World Bank halts Sudan operations in blow to coup leaders, strike calls gain support
28 October, 2021, 7:15 pm
The World Bank halted disbursements for operations in Sudan on Wednesday in response to the military’s seizure of power from a transitional government, while state oil company workers, doctors and pilots joined civilian groups opposing the takeover.
Thousands of people have taken to the streets since Monday’s coup led by armed forces chief General Abdel Fattah al-Burhan, and several have been killed in clashes with security forces.
He said he acted to stop the country slipping into civil war, but the World Bank decision to pause payments and stop processing new operations is a setback to his plans for one of Africa’s poorest countries.
“I am greatly concerned by recent events in Sudan, and I fear the dramatic impact this can have on the country’s social and economic recovery and development,” World Bank President David Malpass said in a statement from Washington.
The government had instituted harsh economic reforms that succeeded in achieving rapid arrears clearance and debt relief and renewed financing from the World Bank and IMF.
Hamdok, who was detained on Monday and is under guard at his home, was in good health when visited by envoys from France, Germany, Norway, the UK, the United States, the European Union and the United Nations, the U.N. mission in Sudan said on Twitter on Wednesday. The West has called for restoration of the council and the release of civilian leaders.
Late on Wednesday, Sudan state TV reported that Burhan had relieved six Sudanese ambassadors from their posts, apparently because they rejected the military takeover. The six were envoys to the United States, the European Union, China, Qatar, France and the head of mission to Geneva.
MARCH OF MILLIONS
Scattered protests took place in Khartoum on Wednesday and intensified at night across the capital, although no new bloodshed was reported.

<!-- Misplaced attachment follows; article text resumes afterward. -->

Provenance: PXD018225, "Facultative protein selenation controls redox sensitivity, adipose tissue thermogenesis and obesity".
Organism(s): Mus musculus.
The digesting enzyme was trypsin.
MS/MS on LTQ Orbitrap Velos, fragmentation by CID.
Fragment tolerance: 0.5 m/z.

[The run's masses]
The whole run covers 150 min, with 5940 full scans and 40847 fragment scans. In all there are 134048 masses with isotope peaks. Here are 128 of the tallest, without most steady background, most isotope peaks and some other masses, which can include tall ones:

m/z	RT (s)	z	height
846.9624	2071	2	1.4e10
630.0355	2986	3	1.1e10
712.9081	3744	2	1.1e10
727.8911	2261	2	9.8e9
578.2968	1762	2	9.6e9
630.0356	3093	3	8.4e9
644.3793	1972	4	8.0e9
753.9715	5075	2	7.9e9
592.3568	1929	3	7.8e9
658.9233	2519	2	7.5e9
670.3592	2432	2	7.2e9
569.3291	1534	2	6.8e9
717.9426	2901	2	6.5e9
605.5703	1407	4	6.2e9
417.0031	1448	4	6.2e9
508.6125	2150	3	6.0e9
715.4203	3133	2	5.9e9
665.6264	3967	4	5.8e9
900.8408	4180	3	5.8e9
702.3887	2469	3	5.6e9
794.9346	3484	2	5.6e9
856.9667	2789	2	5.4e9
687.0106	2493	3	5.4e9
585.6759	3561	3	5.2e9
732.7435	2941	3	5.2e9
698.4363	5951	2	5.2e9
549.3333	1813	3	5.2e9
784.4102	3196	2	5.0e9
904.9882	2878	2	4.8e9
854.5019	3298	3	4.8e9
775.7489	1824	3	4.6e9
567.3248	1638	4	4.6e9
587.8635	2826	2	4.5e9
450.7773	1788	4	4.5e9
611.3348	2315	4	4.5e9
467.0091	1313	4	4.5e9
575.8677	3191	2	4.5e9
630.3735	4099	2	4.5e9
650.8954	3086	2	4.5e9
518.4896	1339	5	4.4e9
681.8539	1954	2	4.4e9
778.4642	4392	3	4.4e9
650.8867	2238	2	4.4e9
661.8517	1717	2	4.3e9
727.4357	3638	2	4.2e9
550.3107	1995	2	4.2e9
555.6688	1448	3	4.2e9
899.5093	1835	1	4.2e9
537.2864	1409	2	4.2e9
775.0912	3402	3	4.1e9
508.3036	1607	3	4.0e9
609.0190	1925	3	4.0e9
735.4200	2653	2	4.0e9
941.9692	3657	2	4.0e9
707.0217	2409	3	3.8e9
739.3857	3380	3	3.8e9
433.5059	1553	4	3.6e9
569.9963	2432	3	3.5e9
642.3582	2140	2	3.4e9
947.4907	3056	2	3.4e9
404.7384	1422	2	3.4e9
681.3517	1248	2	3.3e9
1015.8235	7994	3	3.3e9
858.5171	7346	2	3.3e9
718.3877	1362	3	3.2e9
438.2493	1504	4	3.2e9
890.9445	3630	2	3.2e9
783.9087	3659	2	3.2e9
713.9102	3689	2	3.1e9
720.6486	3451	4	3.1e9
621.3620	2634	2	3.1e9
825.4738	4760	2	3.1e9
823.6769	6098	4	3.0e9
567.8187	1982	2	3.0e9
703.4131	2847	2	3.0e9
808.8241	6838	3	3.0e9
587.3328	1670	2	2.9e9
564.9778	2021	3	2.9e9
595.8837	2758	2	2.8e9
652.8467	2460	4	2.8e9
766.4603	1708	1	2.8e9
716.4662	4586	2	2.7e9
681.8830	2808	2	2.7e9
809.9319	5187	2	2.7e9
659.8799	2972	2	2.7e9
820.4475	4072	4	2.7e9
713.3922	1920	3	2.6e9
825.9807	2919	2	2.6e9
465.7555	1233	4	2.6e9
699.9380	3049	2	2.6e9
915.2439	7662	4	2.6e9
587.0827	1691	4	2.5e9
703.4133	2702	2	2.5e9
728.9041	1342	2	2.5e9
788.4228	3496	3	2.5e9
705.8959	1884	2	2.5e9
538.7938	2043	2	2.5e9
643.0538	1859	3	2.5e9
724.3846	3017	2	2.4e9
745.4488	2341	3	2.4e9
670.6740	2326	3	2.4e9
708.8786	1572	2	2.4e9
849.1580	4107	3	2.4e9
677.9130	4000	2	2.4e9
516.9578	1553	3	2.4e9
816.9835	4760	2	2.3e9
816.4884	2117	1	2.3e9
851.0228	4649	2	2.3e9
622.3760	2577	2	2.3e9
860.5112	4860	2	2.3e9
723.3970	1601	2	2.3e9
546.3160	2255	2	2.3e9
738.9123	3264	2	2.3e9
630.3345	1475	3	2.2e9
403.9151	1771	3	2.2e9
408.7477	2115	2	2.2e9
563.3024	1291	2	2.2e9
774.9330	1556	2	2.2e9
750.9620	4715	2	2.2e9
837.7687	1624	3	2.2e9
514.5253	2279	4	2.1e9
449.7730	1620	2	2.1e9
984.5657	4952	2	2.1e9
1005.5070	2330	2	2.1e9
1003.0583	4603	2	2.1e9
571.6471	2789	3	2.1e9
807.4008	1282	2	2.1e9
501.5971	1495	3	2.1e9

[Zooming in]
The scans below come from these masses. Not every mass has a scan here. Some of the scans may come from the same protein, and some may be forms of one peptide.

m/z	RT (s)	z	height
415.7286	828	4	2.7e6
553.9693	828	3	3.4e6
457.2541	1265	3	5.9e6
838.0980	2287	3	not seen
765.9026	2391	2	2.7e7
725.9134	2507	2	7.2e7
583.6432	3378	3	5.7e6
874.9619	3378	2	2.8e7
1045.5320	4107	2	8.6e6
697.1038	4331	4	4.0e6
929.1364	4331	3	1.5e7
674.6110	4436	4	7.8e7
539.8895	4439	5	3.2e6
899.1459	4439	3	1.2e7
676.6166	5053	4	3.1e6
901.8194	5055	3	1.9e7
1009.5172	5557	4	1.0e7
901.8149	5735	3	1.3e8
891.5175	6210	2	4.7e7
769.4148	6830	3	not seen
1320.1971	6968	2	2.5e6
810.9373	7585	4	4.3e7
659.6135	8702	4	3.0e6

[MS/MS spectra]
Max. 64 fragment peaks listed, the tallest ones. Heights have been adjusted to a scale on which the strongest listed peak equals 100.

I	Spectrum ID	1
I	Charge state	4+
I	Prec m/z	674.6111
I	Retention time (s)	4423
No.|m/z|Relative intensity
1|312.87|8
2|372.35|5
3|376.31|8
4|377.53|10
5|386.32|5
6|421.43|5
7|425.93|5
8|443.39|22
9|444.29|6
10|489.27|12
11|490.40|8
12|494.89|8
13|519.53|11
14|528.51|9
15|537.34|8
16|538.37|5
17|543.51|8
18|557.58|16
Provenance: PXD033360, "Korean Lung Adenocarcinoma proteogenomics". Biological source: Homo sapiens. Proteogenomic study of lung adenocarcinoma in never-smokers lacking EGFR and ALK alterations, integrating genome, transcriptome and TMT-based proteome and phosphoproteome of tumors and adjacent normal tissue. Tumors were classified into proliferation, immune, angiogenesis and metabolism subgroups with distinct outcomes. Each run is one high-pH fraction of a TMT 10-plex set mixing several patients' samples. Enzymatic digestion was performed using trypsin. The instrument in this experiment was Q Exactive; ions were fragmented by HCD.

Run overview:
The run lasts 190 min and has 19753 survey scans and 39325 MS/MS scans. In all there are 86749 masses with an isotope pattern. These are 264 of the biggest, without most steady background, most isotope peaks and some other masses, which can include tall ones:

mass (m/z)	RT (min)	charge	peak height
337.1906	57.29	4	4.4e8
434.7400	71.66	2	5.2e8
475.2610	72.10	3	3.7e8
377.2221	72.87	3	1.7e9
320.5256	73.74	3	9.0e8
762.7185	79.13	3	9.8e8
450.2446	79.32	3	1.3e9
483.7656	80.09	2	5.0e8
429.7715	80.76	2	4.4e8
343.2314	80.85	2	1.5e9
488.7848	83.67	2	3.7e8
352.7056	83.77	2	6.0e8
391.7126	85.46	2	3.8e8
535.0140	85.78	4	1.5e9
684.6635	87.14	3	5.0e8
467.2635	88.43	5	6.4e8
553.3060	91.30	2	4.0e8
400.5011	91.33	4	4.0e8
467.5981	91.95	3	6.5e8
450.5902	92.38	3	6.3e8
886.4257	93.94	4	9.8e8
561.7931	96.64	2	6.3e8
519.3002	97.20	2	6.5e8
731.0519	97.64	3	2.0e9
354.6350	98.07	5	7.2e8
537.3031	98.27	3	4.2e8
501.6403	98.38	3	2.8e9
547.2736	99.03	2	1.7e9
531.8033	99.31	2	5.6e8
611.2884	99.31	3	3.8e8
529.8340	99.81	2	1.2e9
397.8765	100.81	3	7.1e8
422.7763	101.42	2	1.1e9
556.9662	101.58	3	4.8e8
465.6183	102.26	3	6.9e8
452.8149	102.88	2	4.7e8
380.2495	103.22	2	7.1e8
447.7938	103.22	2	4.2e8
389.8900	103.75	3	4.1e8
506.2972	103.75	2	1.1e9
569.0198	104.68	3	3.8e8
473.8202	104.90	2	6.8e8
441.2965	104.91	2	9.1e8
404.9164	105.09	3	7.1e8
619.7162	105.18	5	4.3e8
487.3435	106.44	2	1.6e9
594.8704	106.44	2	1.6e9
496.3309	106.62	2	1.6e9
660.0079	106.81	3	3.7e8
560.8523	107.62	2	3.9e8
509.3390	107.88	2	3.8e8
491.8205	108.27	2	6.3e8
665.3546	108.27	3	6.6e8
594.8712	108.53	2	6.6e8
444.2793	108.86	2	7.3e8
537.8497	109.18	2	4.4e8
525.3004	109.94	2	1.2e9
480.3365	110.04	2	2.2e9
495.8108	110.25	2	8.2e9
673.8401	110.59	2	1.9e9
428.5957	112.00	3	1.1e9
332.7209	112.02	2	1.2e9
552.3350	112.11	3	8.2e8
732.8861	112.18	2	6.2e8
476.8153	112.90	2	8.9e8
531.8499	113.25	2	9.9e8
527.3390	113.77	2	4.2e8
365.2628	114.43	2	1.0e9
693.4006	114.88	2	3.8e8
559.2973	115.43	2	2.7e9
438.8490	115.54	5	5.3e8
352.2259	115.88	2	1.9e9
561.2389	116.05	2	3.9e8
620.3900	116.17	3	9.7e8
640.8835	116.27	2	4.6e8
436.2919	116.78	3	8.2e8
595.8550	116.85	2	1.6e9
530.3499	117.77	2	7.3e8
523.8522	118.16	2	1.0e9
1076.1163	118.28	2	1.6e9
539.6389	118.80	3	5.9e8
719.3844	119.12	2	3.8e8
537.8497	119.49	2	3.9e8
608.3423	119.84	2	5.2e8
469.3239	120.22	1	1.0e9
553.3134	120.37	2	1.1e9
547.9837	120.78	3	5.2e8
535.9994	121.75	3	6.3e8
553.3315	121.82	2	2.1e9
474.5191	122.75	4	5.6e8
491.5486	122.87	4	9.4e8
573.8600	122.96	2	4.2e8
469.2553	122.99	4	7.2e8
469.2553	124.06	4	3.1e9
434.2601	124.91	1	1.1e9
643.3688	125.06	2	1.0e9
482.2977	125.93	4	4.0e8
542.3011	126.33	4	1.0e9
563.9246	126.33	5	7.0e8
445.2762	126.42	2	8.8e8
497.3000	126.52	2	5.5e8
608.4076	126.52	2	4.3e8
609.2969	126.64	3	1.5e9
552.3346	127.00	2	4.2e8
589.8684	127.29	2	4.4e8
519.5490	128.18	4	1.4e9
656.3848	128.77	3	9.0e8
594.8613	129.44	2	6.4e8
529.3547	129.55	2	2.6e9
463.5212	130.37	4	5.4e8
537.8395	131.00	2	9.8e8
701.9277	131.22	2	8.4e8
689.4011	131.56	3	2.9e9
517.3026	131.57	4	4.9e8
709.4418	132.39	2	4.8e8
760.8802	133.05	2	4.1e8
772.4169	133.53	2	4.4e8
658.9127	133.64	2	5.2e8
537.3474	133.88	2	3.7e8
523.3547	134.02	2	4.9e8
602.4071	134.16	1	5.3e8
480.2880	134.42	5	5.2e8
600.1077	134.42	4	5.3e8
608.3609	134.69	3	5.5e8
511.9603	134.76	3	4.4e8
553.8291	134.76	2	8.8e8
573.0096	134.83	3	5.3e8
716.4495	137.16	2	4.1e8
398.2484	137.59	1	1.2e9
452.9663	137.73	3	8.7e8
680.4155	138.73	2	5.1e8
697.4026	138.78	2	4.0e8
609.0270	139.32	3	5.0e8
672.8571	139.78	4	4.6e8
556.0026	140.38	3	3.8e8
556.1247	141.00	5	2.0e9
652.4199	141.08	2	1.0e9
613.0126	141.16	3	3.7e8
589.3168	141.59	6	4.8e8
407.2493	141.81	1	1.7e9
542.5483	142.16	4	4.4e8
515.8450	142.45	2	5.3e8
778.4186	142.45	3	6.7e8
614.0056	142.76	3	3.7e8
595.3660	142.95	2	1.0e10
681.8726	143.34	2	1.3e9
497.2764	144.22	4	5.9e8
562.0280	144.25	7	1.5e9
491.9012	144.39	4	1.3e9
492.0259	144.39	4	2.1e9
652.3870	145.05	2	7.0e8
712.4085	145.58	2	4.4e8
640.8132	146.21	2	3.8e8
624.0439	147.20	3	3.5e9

“We want civilian rule. We won’t get tired,” one said.
In the northeastern city of Atbara, protesters marched and chanted, “Down with the military regime”.
Workers at state oil company Sudapet said they were joining the civil disobedience campaign to back the stalled democratic transition and pilots from the national carrier Sudan Airways have gone on strike, as have pilots from carriers Badr and Tarco Airlines.
Central Bank employees have also stopped work in a further setback for the functioning of the economy.
Doctors belonging to the Unified Doctors’ Office group of unions also said they were striking. The doctors were one of the driving forces behind the uprising that brought down Bashir.
Power-sharing between the military and civilians had been increasingly strained over several issues, including whether to send Bashir and others to the International Criminal Court, where they are wanted for alleged atrocities in Darfur. Military commanders now leading Sudan also served in Darfur.
At his first news conference since announcing the takeover, Burhan said on Tuesday the army had no choice but to sideline politicians who he said were inciting people against the armed forces.
U.N. Special Representative Volker Perthes met Burhan on Wednesday and told him the United Nations wants to see a return to the transition process and the immediate release of all those arbitrarily detained, U.N. spokesman Stephane Dujarric told reporters in New York.
Events in Sudan – Africa’s third largest country – mirror those in several other Arab states where the military has tightened its grip following uprisings.
Willow Berridge, a Sudan expert at Newcastle University, said it would be difficult for Burhan and the army to suppress street mobilisations against the takeover because of the presence of resistance committees in many neighbourhoods.
“My greatest fear is that he will fall back even further on the only legitimacy he can depend on – violence. It is a very serious risk,” Berridge said.
Burhan has close ties to states that worked to roll back Islamist influence and contain the impact of the 2011 Arab Spring uprisings, including the United Arab Emirates, Saudi Arabia and Egypt.